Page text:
Secondly, LOTRO was always an attractive game, but since I last played, I’ve replaced my PC with a new rig. The patch that accompanied the free launch added DirectX 11 support, and by happy coincidence, my new machine has a Radeon 5770. So I enabled the new DirectX 11 stuff, cranked all the settings up to high and turned on anti-aliasing, and now we are talking a seriously attractive game.

LOTRO00003 LOTRO00005

LOTRO00006 LOTRO00007

Those looks, running at a rock solid 60 fps, definitely put a smile on my face. It’s hard to believe that this game is well over three years old and has had its graphics kept up-to-date like this.

I haven’t spent a lot of time thinking about LOTRO’s free-to-play / subscription hybrid model yet, but I have to say, I expect it to be much better suited to my playstyle than EQ2X’s “subscribe or bust” approach.

Wednesday, September 1, 2010

EverQuest II Extended – does it hit the mark?

So, it’s of course old news by now that Sony are launching a free-to-play version of EverQuest II, known as EverQuest II Extended. It is technically still in beta, but there will be no character wipe between now and “launch”, so effectively, it is launched.

I played EQ2 a while ago. Can’t remember exactly when, probably mid-2008 when the pre-Lich King ennui made me suspend my WoW account. There was a lot to like about it, but ultimately, I didn’t feel it distinguished itself enough to keep my interest, as well as suffering from a few key issues like boring combat and a low server population.

But certainly my memories aren’t entirely negative, so I decided to check out the new F2P incarnation of the game. I’ve played a few sessions this week, getting my Barbarian Inquisitor to level 16, and have some opinions about the hybrid F2P/subscription model that Sony have come up with.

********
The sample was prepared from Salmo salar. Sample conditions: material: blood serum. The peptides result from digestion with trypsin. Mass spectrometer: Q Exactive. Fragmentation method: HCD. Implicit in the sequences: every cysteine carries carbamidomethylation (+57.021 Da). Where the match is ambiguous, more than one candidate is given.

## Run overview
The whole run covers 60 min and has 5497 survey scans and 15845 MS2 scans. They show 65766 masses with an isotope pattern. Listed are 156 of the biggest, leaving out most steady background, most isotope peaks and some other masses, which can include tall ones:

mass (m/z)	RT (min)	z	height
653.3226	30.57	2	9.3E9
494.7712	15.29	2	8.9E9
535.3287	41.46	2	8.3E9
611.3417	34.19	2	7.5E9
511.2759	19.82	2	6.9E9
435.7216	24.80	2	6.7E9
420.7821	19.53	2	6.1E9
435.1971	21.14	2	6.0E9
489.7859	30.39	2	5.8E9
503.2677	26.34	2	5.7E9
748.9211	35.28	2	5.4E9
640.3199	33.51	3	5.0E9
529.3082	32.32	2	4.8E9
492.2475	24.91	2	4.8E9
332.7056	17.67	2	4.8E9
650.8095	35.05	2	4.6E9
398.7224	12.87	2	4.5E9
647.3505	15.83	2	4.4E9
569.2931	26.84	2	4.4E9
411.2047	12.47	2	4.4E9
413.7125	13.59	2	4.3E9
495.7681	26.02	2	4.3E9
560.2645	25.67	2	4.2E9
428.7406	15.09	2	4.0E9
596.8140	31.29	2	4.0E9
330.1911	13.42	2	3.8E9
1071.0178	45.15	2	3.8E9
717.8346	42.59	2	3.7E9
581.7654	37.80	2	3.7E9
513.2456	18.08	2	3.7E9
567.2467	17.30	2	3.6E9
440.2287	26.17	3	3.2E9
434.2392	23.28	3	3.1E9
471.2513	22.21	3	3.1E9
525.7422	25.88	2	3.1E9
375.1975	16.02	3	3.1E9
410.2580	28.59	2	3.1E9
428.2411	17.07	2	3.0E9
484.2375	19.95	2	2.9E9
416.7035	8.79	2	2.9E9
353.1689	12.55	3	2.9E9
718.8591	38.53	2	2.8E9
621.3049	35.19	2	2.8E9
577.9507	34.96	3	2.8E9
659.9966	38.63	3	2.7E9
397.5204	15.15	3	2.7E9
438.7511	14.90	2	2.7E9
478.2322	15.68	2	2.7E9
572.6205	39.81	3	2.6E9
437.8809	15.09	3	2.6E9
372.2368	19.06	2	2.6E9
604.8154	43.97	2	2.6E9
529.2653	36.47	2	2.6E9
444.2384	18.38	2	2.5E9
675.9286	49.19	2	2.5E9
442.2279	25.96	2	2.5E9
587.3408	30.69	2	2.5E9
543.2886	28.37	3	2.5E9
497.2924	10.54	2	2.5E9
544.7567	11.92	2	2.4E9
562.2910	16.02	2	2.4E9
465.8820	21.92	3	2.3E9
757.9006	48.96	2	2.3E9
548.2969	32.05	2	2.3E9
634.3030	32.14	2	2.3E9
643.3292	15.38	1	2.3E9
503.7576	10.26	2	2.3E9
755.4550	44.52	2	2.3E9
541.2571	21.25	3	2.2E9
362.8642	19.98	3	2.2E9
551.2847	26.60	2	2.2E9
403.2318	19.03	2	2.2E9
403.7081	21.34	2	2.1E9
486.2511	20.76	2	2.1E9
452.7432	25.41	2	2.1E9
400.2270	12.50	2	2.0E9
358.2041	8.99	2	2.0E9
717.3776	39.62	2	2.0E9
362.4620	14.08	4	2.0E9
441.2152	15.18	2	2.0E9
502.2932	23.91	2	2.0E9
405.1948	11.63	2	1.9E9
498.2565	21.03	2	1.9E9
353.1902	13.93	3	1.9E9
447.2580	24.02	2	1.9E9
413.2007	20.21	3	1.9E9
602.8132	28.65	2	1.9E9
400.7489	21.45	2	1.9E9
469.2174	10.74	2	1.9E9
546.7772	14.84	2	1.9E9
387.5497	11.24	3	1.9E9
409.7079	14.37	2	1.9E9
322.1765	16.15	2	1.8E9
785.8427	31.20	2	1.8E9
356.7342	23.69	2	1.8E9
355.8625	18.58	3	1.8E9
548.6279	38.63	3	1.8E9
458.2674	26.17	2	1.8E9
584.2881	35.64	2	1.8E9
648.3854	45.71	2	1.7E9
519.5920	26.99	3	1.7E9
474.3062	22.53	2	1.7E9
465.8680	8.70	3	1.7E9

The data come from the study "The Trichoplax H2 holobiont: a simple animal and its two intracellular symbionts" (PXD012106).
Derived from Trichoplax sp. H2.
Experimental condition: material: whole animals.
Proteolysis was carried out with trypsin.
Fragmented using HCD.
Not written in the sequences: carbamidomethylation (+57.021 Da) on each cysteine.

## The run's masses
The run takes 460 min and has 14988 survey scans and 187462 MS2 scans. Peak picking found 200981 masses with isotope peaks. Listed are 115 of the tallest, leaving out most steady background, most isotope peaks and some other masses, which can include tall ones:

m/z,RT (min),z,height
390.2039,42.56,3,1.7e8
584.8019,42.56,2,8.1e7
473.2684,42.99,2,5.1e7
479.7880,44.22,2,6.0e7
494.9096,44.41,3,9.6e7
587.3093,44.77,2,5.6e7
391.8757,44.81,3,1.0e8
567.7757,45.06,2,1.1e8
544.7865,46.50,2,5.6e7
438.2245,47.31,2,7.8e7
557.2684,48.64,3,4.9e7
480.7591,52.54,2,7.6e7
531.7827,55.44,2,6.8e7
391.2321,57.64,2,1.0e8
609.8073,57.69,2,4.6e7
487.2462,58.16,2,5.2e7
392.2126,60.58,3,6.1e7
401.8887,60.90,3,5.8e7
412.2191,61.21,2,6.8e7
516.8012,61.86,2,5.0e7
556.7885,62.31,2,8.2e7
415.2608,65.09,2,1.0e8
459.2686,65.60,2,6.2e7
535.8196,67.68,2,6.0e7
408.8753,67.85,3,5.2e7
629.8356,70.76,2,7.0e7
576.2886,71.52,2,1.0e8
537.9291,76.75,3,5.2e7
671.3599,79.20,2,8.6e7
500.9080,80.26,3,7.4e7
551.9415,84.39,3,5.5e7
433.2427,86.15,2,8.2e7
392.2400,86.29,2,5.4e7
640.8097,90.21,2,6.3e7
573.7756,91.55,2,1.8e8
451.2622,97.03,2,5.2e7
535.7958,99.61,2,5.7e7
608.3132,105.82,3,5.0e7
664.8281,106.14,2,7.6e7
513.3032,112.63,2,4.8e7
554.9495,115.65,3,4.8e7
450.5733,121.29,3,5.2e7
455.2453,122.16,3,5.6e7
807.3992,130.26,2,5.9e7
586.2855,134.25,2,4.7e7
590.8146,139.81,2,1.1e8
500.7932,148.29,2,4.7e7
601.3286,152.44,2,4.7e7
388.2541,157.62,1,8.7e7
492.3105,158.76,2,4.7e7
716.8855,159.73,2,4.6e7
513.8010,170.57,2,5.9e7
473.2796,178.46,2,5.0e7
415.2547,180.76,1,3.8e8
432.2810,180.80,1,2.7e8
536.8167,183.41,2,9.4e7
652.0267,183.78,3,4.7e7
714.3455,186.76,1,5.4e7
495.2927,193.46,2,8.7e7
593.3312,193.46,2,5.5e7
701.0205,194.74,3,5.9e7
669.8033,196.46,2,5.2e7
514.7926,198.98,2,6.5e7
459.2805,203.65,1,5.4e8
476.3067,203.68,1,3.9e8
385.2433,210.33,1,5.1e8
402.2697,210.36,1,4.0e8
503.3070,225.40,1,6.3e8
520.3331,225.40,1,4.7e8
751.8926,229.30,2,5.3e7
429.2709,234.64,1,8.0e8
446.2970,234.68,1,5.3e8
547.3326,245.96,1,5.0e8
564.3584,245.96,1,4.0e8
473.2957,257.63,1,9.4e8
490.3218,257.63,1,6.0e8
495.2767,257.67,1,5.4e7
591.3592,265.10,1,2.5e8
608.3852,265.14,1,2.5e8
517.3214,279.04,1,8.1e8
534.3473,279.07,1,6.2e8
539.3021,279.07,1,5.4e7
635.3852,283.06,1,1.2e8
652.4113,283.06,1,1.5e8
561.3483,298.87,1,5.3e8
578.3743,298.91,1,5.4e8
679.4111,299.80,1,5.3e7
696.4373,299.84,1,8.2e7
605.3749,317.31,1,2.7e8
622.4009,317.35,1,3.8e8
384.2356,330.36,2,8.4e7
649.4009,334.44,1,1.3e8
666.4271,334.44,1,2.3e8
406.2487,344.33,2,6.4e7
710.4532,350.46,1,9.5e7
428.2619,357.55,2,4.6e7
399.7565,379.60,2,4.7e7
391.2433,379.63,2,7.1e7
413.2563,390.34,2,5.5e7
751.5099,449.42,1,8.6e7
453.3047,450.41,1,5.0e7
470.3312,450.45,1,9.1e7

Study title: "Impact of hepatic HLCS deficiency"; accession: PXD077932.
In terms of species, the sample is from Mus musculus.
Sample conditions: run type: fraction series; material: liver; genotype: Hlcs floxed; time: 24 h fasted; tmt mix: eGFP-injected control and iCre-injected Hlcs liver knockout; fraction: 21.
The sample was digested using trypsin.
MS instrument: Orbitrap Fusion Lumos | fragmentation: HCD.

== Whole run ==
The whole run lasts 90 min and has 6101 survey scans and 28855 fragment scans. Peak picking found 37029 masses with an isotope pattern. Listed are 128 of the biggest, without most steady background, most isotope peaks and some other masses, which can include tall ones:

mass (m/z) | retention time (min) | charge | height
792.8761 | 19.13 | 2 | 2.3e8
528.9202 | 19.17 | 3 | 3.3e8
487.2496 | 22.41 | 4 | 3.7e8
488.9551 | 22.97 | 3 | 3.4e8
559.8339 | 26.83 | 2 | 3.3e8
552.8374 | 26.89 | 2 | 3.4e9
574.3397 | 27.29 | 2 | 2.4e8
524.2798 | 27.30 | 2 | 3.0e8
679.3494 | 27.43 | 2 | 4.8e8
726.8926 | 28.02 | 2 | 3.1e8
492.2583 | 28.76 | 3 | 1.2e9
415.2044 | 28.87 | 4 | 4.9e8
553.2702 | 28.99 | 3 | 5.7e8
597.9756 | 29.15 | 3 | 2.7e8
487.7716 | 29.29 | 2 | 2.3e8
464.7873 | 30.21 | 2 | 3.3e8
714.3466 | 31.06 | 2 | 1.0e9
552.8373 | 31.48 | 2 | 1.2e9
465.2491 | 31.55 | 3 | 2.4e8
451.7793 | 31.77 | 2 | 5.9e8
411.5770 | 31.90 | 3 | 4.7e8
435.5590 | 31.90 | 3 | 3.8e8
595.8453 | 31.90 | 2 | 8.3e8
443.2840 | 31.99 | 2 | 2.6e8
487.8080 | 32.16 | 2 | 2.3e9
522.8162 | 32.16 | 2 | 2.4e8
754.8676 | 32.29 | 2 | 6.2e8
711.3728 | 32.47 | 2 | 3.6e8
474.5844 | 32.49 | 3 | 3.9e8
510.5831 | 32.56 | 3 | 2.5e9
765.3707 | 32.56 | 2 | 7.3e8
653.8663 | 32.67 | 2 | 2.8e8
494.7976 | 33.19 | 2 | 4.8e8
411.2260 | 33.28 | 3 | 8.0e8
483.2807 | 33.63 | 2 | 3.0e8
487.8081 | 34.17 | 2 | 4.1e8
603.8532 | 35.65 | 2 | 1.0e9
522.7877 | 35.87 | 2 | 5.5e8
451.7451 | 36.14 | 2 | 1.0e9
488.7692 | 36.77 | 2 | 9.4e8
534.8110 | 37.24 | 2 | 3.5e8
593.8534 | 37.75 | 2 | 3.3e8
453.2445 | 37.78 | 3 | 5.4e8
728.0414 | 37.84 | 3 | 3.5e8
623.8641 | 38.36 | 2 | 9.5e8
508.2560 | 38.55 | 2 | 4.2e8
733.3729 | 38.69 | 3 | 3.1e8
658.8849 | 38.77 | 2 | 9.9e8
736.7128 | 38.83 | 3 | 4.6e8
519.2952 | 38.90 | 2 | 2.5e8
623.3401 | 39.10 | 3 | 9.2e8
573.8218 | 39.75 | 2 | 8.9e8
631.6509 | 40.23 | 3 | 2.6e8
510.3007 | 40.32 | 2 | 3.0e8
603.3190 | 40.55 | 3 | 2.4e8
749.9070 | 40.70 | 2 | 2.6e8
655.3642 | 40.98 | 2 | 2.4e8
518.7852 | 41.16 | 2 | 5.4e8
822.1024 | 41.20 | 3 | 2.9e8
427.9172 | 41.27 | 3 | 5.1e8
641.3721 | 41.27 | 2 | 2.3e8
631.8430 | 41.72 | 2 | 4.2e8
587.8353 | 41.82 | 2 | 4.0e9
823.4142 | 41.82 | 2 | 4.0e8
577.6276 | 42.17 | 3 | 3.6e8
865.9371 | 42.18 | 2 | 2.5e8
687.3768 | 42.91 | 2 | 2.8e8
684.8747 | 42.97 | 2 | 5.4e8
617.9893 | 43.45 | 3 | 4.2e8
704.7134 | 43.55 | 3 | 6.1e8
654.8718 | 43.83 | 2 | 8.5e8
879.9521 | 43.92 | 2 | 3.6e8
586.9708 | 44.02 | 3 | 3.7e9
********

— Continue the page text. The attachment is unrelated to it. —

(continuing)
The hybrid model

We saw this idea when D&D Online went free-to-play – there is still the option of a traditional $15/month subscription, but it is supplemented by a greatly restricted free option, with microtransactions to unlock various restrictions. Turbine have also announced a similar model for the upcoming free-to-play change to Lord of the Rings Online.

EQ2X is similar – you can play for free (“bronze” membership), you can make a one-time $10.00 purchase to remove some of the restrictions (“silver” membership), or you can pay a monthly or yearly subscription (“gold” and “platinum” membership). And I get a strong feeling that Sony’s goal is to push people, not towards casual play and microtransaction purchases, but towards the subscription plans.

What do you only get with a subscription? There is a membership plan matrix here, but some highlights include:

  • Access to all classes - only 8 are available without subscription. You can’t even buy them individually, although I believe Sony have said that are planning to add that to the shop.
  • Access to the highest levels of ability upgrades.
  • Access to the highest grades of equipment, Legendary and Fabled.
  • Access to the broker system – although, again, this is to be added to the non-subscription accounts in the form of tokens on the cash shop, i.e. a cash fee for every item you wish to buy or sell on auction.

To me, that is starting to feel more like the bronze and silver memberships are an extremely generous free trial, rather than a genuine free game.

What I don’t think will work well

Class and race restrictions. The free game only allows access to 8 out of 24 classes, and 4 out of 19 races. On the face of it, selling access to classes and races might seem a good model, but the problem is: you need to get F2P players hooked in order to get them to spend money. And once they’re hooked, do they want to buy access to a new class and race, and then ditch their existing character to reroll from level one? I wouldn’t be terribly inclined to do so.

Chat restrictions. Bronze members cannot use “broadcast” channels, such as /auction, /level, /shout, or any other chat option that broadcasts to a large amount of other players. Many people feel that this both makes the game feel rather empty, compared to the buzzing chat channels people are used to; and also that it makes it rather hard for new players who are still getting the hang of the game to actually ask questions or seek help! This feels more like a restriction you’d put on a free trial account to discourage spammers than something you would inflict on people who you see as genuine customers.